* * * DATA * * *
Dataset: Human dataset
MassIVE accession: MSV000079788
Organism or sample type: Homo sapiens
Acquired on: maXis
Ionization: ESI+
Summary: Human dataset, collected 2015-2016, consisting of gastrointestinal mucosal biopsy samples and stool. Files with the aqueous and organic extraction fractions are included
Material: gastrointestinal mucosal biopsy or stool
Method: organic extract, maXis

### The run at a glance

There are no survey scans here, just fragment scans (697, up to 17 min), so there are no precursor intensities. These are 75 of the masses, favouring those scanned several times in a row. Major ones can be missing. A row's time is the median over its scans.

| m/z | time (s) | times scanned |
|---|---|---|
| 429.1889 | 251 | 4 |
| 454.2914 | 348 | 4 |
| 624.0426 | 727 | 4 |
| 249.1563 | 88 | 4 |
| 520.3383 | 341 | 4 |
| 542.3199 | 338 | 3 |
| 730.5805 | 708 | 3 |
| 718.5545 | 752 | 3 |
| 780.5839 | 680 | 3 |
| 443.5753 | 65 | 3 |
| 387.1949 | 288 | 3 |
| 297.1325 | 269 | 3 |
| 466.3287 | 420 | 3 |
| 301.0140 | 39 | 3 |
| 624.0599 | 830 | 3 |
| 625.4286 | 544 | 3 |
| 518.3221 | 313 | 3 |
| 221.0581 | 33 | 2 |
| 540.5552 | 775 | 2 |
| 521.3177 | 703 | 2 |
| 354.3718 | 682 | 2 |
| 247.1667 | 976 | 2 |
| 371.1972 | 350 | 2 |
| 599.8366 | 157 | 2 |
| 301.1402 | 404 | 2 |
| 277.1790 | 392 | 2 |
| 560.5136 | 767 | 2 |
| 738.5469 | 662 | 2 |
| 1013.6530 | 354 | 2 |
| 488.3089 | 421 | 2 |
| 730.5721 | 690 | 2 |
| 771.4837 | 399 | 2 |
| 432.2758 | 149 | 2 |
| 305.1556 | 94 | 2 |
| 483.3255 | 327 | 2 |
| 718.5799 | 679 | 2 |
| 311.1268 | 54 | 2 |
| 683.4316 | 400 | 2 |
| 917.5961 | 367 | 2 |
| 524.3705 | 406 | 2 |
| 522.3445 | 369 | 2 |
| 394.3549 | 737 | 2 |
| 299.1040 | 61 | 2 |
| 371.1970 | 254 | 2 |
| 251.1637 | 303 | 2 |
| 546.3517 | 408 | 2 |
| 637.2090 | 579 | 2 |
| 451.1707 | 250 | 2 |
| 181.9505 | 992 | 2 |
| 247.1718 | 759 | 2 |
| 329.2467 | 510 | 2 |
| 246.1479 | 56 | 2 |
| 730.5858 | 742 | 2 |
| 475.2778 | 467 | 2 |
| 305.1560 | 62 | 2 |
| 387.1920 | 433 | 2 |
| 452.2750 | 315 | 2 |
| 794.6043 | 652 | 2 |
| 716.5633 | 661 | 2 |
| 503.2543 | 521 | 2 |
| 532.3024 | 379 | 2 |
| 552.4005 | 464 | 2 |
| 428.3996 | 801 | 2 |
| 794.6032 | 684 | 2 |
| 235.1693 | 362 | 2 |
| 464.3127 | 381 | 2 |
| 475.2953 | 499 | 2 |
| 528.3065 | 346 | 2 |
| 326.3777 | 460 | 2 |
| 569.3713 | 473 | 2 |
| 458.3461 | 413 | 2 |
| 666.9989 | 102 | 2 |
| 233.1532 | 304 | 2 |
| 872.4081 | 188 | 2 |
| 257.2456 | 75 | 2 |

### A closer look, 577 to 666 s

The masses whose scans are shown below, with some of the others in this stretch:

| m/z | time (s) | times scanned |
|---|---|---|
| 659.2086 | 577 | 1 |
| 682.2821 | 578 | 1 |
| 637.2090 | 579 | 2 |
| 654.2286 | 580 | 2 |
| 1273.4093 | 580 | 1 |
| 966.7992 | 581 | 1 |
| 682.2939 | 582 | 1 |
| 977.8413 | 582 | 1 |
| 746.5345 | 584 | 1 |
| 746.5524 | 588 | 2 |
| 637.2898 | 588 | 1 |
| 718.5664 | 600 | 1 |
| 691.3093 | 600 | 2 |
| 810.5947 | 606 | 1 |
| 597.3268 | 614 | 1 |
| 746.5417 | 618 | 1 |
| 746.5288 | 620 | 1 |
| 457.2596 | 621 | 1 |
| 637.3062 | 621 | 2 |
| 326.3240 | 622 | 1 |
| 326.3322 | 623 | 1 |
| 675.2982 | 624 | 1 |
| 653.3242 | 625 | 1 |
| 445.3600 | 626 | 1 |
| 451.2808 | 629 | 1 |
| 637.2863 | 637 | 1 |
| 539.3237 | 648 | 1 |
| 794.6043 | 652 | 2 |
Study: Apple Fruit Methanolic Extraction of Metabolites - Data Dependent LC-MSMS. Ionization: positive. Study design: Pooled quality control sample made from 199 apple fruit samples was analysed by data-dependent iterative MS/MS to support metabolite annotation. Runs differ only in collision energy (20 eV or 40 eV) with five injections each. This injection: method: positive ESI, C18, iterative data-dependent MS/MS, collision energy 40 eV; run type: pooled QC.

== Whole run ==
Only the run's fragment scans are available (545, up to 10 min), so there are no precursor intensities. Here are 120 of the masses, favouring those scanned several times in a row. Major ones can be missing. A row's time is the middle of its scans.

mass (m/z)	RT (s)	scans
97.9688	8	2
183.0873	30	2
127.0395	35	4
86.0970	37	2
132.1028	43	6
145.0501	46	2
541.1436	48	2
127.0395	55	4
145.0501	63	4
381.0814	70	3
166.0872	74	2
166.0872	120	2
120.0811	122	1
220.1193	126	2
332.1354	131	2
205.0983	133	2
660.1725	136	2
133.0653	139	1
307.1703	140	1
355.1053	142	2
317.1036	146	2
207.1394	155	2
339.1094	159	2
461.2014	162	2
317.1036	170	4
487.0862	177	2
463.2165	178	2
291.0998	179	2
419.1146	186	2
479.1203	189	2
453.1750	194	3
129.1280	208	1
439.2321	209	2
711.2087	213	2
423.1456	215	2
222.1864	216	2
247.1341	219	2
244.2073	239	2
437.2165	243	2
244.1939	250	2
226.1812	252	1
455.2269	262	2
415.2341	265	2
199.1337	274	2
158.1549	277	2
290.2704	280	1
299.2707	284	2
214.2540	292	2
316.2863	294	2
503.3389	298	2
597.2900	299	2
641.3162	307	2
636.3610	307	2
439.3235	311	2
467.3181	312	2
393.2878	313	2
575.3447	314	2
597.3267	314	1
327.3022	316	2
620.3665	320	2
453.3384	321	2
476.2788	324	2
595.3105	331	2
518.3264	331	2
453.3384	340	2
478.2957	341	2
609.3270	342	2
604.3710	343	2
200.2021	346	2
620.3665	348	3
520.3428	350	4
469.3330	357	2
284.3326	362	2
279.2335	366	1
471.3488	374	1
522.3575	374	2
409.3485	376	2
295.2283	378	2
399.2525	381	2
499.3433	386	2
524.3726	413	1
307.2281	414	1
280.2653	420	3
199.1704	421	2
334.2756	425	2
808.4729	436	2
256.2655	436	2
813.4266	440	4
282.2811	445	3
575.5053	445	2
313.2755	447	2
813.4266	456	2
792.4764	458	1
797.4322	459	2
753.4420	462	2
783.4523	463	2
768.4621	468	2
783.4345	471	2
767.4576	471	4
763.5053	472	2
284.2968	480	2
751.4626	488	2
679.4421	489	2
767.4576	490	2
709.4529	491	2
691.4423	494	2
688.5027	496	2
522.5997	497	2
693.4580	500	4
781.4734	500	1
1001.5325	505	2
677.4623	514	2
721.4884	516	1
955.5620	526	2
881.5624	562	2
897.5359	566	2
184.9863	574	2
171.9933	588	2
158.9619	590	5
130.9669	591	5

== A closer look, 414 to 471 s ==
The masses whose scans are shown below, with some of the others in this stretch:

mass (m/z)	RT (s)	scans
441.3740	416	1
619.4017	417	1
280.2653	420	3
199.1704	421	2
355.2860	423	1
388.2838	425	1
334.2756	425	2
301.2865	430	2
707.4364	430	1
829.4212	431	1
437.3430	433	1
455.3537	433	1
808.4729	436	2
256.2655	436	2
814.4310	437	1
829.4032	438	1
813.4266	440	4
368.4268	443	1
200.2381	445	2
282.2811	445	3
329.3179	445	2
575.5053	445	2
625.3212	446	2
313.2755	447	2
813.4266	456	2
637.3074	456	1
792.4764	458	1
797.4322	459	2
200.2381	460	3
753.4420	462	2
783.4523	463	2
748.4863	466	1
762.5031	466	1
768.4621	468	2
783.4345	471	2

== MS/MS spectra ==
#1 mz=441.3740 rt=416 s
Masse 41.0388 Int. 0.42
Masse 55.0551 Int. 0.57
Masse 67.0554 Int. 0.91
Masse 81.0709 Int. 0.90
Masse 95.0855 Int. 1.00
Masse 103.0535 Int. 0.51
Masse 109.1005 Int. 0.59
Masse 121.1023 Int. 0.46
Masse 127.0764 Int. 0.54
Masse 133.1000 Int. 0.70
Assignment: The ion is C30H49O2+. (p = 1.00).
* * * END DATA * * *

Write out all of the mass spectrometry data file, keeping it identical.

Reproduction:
Dataset: Human dataset
MassIVE accession: MSV000079788
Organism or sample type: Homo sapiens
Acquired on: maXis
Ionization: ESI+
Summary: Human dataset, collected 2015-2016, consisting of gastrointestinal mucosal biopsy samples and stool. Files with the aqueous and organic extraction fractions are included
Material: gastrointestinal mucosal biopsy or stool
Method: organic extract, maXis

### The run at a glance

There are no survey scans here, just fragment scans (697, up to 17 min), so there are no precursor intensities. These are 75 of the masses, favouring those scanned several times in a row. Major ones can be missing. A row's time is the median over its scans.

| m/z | time (s) | times scanned |
|---|---|---|
| 429.1889 | 251 | 4 |
| 454.2914 | 348 | 4 |
| 624.0426 | 727 | 4 |
| 249.1563 | 88 | 4 |
| 520.3383 | 341 | 4 |
| 542.3199 | 338 | 3 |
| 730.5805 | 708 | 3 |
| 718.5545 | 752 | 3 |
| 780.5839 | 680 | 3 |
| 443.5753 | 65 | 3 |
| 387.1949 | 288 | 3 |
| 297.1325 | 269 | 3 |
| 466.3287 | 420 | 3 |
| 301.0140 | 39 | 3 |
| 624.0599 | 830 | 3 |
| 625.4286 | 544 | 3 |
| 518.3221 | 313 | 3 |
| 221.0581 | 33 | 2 |
| 540.5552 | 775 | 2 |
| 521.3177 | 703 | 2 |
| 354.3718 | 682 | 2 |
| 247.1667 | 976 | 2 |
| 371.1972 | 350 | 2 |
| 599.8366 | 157 | 2 |
| 301.1402 | 404 | 2 |
| 277.1790 | 392 | 2 |
| 560.5136 | 767 | 2 |
| 738.5469 | 662 | 2 |
| 1013.6530 | 354 | 2 |
| 488.3089 | 421 | 2 |
| 730.5721 | 690 | 2 |
| 771.4837 | 399 | 2 |
| 432.2758 | 149 | 2 |
| 305.1556 | 94 | 2 |
| 483.3255 | 327 | 2 |
| 718.5799 | 679 | 2 |
| 311.1268 | 54 | 2 |
| 683.4316 | 400 | 2 |
| 917.5961 | 367 | 2 |
| 524.3705 | 406 | 2 |
| 522.3445 | 369 | 2 |
| 394.3549 | 737 | 2 |
| 299.1040 | 61 | 2 |
| 371.1970 | 254 | 2 |
| 251.1637 | 303 | 2 |
| 546.3517 | 408 | 2 |
| 637.2090 | 579 | 2 |
| 451.1707 | 250 | 2 |
| 181.9505 | 992 | 2 |
| 247.1718 | 759 | 2 |
| 329.2467 | 510 | 2 |
| 246.1479 | 56 | 2 |
| 730.5858 | 742 | 2 |
| 475.2778 | 467 | 2 |
| 305.1560 | 62 | 2 |
| 387.1920 | 433 | 2 |
| 452.2750 | 315 | 2 |
| 794.6043 | 652 | 2 |
| 716.5633 | 661 | 2 |
| 503.2543 | 521 | 2 |
| 532.3024 | 379 | 2 |
| 552.4005 | 464 | 2 |
| 428.3996 | 801 | 2 |
| 794.6032 | 684 | 2 |
| 235.1693 | 362 | 2 |
| 464.3127 | 381 | 2 |
| 475.2953 | 499 | 2 |
| 528.3065 | 346 | 2 |
| 326.3777 | 460 | 2 |
| 569.3713 | 473 | 2 |
| 458.3461 | 413 | 2 |
| 666.9989 | 102 | 2 |
| 233.1532 | 304 | 2 |
| 872.4081 | 188 | 2 |
| 257.2456 | 75 | 2 |

### A closer look, 577 to 666 s

The masses whose scans are shown below, with some of the others in this stretch:

| m/z | time (s) | times scanned |
|---|---|---|
| 659.2086 | 577 | 1 |
| 682.2821 | 578 | 1 |
| 637.2090 | 579 | 2 |
| 654.2286 | 580 | 2 |
| 1273.4093 | 580 | 1 |
| 966.7992 | 581 | 1 |
| 682.2939 | 582 | 1 |
| 977.8413 | 582 | 1 |
| 746.5345 | 584 | 1 |
| 746.5524 | 588 | 2 |
| 637.2898 | 588 | 1 |
| 718.5664 | 600 | 1 |
| 691.3093 | 600 | 2 |
| 810.5947 | 606 | 1 |
| 597.3268 | 614 | 1 |
| 746.5417 | 618 | 1 |
| 746.5288 | 620 | 1 |
| 457.2596 | 621 | 1 |
| 637.3062 | 621 | 2 |
| 326.3240 | 622 | 1 |
| 326.3322 | 623 | 1 |
| 675.2982 | 624 | 1 |
| 653.3242 | 625 | 1 |
| 445.3600 | 626 | 1 |
| 451.2808 | 629 | 1 |
| 637.2863 | 637 | 1 |
| 539.3237 | 648 | 1 |
| 794.6043 | 652 | 2 |
Study: Apple Fruit Methanolic Extraction of Metabolites - Data Dependent LC-MSMS. Ionization: positive. Study design: Pooled quality control sample made from 199 apple fruit samples was analysed by data-dependent iterative MS/MS to support metabolite annotation. Runs differ only in collision energy (20 eV or 40 eV) with five injections each. This injection: method: positive ESI, C18, iterative data-dependent MS/MS, collision energy 40 eV; run type: pooled QC.

== Whole run ==
Only the run's fragment scans are available (545, up to 10 min), so there are no precursor intensities. Here are 120 of the masses, favouring those scanned several times in a row. Major ones can be missing. A row's time is the middle of its scans.

mass (m/z)	RT (s)	scans
97.9688	8	2
183.0873	30	2
127.0395	35	4
86.0970	37	2
132.1028	43	6
145.0501	46	2
541.1436	48	2
127.0395	55	4
145.0501	63	4
381.0814	70	3
166.0872	74	2
166.0872	120	2
120.0811	122	1
220.1193	126	2
332.1354	131	2
205.0983	133	2
660.1725	136	2
133.0653	139	1
307.1703	140	1
355.1053	142	2
317.1036	146	2
207.1394	155	2
339.1094	159	2
461.2014	162	2
317.1036	170	4
487.0862	177	2
463.2165	178	2
291.0998	179	2
419.1146	186	2
479.1203	189	2
453.1750	194	3
129.1280	208	1
439.2321	209	2
711.2087	213	2
423.1456	215	2
222.1864	216	2
247.1341	219	2
244.2073	239	2
437.2165	243	2
244.1939	250	2
226.1812	252	1
455.2269	262	2
415.2341	265	2
199.1337	274	2
158.1549	277	2
290.2704	280	1
299.2707	284	2
214.2540	292	2
316.2863	294	2
503.3389	298	2
597.2900	299	2
641.3162	307	2
636.3610	307	2
439.3235	311	2
467.3181	312	2
393.2878	313	2
575.3447	314	2
597.3267	314	1
327.3022	316	2
620.3665	320	2
453.3384	321	2
476.2788	324	2
595.3105	331	2
518.3264	331	2
453.3384	340	2
478.2957	341	2
609.3270	342	2
604.3710	343	2
200.2021	346	2
620.3665	348	3
520.3428	350	4
469.3330	357	2
284.3326	362	2
279.2335	366	1
471.3488	374	1
522.3575	374	2
409.3485	376	2
295.2283	378	2
399.2525	381	2
499.3433	386	2
524.3726	413	1
307.2281	414	1
280.2653	420	3
199.1704	421	2
334.2756	425	2
808.4729	436	2
256.2655	436	2
813.4266	440	4
282.2811	445	3
575.5053	445	2
313.2755	447	2
813.4266	456	2
792.4764	458	1
797.4322	459	2
753.4420	462	2
783.4523	463	2
768.4621	468	2
783.4345	471	2
767.4576	471	4
763.5053	472	2
284.2968	480	2
751.4626	488	2
679.4421	489	2
767.4576	490	2
709.4529	491	2
691.4423	494	2
688.5027	496	2
522.5997	497	2
693.4580	500	4
781.4734	500	1
1001.5325	505	2
677.4623	514	2
721.4884	516	1
955.5620	526	2
881.5624	562	2
897.5359	566	2
184.9863	574	2
171.9933	588	2
158.9619	590	5
130.9669	591	5

== A closer look, 414 to 471 s ==
The masses whose scans are shown below, with some of the others in this stretch:

mass (m/z)	RT (s)	scans
441.3740	416	1
619.4017	417	1
280.2653	420	3
199.1704	421	2
355.2860	423	1
388.2838	425	1
334.2756	425	2
301.2865	430	2
707.4364	430	1
829.4212	431	1
437.3430	433	1
455.3537	433	1
808.4729	436	2
256.2655	436	2
814.4310	437	1
829.4032	438	1
813.4266	440	4
368.4268	443	1
200.2381	445	2
282.2811	445	3
329.3179	445	2
575.5053	445	2
625.3212	446	2
313.2755	447	2
813.4266	456	2
637.3074	456	1
792.4764	458	1
797.4322	459	2
200.2381	460	3
753.4420	462	2
783.4523	463	2
748.4863	466	1
762.5031	466	1
768.4621	468	2
783.4345	471	2

== MS/MS spectra ==
#1 mz=441.3740 rt=416 s
Masse 41.0388 Int. 0.42
Masse 55.0551 Int. 0.57
Masse 67.0554 Int. 0.91
Masse 81.0709 Int. 0.90
Masse 95.0855 Int. 1.00
Masse 103.0535 Int. 0.51
Masse 109.1005 Int. 0.59
Masse 121.1023 Int. 0.46
Masse 127.0764 Int. 0.54
Masse 133.1000 Int. 0.70
Assignment: The ion is C30H49O2+. (p = 1.00).